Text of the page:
close an approximation is to a correct answer. Thus, accuracy “is the measure of the difference Between the experimental value or mean value of a set of measurements and the true value.”
Accuracy = Mean value – True value
Smaller is the difference between the mean value and the true value more is the accuracy.
For example, suppose your math textbook tells you that the value of pi (n) is 3.14. You do a careful measurement by drawing a circle and measuring the circumference and diameter, and then you divide the circumference by the diameter to get a value for pi (1t) of 3.16.
The accuracy of your answer is how much it differs from the accepted value.
In this case, the accuracy is 3.16- 3.14 = 0.02.
Precision is how close the measured values are to each other. Precision describes how many digits we use to approximate a particular value. In simple words, it is the difference between the measured value and the arithmetic mean value for a series of measurements, i.e.,
Precision = Individual value – Arithmetic mean value
The idea is illustrated by the following examples:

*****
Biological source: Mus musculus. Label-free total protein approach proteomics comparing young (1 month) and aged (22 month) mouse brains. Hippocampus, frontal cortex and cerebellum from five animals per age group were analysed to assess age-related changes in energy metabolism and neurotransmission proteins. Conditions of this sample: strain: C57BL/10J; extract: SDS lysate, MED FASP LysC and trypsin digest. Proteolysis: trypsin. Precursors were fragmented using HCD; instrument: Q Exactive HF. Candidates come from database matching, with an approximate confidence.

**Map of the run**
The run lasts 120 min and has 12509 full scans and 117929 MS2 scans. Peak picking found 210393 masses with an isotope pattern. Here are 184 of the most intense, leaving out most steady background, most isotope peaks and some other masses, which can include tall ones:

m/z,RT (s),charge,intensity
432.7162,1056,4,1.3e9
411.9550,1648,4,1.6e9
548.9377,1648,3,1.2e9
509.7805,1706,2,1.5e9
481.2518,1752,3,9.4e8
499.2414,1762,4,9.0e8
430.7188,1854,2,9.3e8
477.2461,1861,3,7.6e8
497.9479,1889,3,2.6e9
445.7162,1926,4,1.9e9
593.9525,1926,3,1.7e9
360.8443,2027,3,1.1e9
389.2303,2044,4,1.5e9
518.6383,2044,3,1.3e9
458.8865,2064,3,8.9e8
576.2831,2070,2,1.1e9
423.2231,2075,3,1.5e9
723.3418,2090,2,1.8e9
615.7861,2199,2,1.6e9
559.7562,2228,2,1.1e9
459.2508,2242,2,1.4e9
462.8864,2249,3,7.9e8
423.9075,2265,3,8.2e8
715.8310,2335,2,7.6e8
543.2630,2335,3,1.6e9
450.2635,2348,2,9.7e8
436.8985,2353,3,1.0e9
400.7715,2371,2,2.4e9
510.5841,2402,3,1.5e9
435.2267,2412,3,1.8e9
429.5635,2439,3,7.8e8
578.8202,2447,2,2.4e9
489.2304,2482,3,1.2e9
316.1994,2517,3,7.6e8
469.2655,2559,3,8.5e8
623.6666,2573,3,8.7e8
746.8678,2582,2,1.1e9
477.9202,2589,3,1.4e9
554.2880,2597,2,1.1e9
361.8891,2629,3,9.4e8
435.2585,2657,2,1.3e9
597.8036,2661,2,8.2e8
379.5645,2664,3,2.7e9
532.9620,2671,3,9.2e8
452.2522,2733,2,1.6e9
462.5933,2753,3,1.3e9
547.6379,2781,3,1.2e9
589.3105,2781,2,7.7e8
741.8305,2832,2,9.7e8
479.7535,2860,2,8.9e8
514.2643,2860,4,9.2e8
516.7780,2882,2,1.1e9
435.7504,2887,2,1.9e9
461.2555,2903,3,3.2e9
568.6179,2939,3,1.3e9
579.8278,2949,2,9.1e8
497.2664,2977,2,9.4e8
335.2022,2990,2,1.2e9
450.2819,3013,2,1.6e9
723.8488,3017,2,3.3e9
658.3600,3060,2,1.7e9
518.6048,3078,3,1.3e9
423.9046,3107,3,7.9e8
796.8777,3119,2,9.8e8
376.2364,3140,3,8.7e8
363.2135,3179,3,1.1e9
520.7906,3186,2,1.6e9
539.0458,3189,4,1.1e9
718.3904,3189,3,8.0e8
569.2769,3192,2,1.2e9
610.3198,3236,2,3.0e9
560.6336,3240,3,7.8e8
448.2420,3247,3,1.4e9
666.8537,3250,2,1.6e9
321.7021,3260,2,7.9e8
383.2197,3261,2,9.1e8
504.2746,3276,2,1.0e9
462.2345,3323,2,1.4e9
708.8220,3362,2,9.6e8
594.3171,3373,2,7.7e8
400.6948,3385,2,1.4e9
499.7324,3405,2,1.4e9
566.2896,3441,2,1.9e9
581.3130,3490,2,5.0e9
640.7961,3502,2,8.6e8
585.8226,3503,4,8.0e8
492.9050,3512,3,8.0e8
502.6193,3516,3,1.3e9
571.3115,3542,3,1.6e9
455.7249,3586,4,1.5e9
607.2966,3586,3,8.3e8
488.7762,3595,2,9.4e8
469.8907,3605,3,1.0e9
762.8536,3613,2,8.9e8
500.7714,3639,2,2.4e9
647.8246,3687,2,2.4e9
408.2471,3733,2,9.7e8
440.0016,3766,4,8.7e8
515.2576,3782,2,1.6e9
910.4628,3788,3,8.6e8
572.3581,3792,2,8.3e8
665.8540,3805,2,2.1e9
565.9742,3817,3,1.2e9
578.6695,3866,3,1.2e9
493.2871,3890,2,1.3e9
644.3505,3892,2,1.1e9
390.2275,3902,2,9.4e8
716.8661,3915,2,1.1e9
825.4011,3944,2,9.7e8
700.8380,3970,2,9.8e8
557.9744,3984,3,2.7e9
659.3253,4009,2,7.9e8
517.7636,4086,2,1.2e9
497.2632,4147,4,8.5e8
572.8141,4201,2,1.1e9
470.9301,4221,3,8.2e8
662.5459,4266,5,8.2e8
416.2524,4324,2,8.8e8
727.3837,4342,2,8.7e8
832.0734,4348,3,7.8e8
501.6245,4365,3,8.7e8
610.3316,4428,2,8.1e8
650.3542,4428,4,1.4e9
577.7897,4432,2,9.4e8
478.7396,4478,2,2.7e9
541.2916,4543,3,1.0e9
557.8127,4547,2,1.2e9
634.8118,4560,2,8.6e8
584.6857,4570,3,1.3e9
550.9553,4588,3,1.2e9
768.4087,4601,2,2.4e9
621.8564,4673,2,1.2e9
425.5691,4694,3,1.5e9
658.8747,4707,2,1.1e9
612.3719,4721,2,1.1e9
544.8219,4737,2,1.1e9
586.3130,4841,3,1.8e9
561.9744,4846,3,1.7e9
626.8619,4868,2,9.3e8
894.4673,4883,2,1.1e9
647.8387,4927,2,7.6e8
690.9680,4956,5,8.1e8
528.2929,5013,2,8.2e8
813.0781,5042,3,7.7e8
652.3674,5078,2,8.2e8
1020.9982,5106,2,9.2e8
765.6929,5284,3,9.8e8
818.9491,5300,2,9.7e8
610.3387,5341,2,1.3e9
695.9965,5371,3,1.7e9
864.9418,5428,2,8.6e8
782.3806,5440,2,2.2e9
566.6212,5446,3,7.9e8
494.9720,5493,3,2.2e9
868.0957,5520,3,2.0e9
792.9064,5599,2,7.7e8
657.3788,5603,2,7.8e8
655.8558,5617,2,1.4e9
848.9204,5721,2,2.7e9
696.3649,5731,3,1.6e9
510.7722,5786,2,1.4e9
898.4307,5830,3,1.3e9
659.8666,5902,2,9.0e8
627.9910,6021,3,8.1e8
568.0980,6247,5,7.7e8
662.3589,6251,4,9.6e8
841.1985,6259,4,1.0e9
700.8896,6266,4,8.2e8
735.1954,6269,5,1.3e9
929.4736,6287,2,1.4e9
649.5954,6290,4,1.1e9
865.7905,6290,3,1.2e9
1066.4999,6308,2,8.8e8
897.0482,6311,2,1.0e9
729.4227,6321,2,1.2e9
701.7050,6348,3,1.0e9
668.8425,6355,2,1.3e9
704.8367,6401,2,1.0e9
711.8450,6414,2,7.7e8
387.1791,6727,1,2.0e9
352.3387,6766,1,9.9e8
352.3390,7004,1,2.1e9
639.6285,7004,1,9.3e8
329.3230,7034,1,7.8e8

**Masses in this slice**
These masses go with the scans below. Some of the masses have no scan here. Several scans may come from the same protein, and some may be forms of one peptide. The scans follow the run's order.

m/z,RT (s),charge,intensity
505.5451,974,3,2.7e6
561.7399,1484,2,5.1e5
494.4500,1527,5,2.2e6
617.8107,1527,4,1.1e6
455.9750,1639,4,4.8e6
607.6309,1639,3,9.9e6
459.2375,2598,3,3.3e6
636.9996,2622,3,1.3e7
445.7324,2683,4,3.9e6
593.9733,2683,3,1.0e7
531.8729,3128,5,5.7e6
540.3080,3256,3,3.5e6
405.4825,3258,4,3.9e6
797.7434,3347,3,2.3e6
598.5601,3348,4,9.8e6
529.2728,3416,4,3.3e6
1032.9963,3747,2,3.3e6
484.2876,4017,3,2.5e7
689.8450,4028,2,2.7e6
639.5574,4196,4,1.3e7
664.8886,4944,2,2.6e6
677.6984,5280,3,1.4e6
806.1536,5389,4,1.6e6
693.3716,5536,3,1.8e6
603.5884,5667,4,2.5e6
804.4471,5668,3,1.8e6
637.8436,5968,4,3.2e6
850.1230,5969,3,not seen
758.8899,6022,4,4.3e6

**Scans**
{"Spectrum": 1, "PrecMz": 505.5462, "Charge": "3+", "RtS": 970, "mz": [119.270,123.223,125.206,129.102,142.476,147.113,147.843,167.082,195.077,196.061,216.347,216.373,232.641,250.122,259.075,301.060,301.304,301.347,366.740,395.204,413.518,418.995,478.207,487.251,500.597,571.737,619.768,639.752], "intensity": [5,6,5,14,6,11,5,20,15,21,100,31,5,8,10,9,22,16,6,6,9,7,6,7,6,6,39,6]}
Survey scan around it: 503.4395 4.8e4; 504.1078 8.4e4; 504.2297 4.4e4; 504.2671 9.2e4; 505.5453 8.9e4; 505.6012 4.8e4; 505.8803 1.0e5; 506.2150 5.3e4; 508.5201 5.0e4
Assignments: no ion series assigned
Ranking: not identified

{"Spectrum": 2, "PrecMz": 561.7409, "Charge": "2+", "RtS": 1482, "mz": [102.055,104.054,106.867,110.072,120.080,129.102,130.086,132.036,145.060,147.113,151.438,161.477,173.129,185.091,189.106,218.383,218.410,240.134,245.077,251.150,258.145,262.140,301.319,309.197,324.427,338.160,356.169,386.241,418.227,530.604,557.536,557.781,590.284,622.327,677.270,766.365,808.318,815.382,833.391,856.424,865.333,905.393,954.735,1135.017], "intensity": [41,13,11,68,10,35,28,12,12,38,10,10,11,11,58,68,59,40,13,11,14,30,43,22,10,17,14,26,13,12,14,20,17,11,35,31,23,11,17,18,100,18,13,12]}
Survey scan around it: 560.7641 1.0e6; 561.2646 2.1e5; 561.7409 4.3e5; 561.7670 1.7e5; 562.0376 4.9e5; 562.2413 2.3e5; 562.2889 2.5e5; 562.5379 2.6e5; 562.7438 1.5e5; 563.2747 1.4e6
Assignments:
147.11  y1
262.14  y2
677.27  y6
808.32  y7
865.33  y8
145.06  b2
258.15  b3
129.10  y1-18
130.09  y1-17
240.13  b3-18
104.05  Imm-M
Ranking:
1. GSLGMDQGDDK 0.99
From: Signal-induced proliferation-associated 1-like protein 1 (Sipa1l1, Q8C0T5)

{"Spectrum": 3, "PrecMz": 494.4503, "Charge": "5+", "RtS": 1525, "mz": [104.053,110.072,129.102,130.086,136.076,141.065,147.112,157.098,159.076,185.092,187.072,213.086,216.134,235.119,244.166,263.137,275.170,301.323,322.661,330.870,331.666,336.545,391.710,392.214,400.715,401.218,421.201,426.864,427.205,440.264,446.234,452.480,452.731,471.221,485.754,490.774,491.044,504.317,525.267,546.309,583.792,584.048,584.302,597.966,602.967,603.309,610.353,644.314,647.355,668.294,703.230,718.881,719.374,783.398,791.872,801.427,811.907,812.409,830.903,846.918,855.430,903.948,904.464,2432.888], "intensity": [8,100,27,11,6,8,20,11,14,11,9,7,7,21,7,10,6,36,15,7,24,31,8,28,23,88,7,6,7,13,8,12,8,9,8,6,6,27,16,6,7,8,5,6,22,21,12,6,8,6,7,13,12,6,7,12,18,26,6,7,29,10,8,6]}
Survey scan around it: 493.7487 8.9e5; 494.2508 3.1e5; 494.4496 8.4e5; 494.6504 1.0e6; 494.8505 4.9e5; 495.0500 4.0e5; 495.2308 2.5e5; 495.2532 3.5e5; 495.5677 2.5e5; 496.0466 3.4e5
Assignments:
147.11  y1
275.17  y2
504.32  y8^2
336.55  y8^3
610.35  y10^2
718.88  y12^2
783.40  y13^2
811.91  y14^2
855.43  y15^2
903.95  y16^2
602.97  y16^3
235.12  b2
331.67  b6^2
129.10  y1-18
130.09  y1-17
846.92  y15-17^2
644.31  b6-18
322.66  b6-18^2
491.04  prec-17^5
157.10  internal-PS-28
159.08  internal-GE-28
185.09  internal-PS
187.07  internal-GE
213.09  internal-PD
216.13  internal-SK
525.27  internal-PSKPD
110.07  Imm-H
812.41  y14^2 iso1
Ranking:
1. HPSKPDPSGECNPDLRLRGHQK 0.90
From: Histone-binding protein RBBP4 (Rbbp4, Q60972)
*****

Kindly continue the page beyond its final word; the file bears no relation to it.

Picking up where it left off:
(i) Target shot by arrows. If you shoot a quiver of arrows at a target, several outcomes are possible.
• If all of the arrows that you shoot go straight to the bull’ s eye, then your aim is both accurate and precise.
• If, however, the arrows cluster in an area immediately to the right of the hull’s eye, your aim is precise, but not accurate.
• If your aim is bad and the arrows hit positions scattered all over the target, then your aim is neither accurate nor precise.
(ii) The value of π (pi) is 2217. Suppose the value is written as 3.1417 and 3.1392838. Looking at the value, the second number has higher precision, but it would appear that the first is more accurate. (Actual value is 3.142857143.)
(iii) Measurement of a pencil on two different scales. How long is the pencil? The best you can say looking at the scale I, is ‘about 9 centimeters’. You might guess and say ‘about 9.5 centimeters’, but the decimal place is just a guess. Because the smallest unit on the ruler you are using is one centimeter, the precision of your measurement is to the nearest centimeter.
Now look at the scale-II. Here we are using a different ruler to measure the pencil.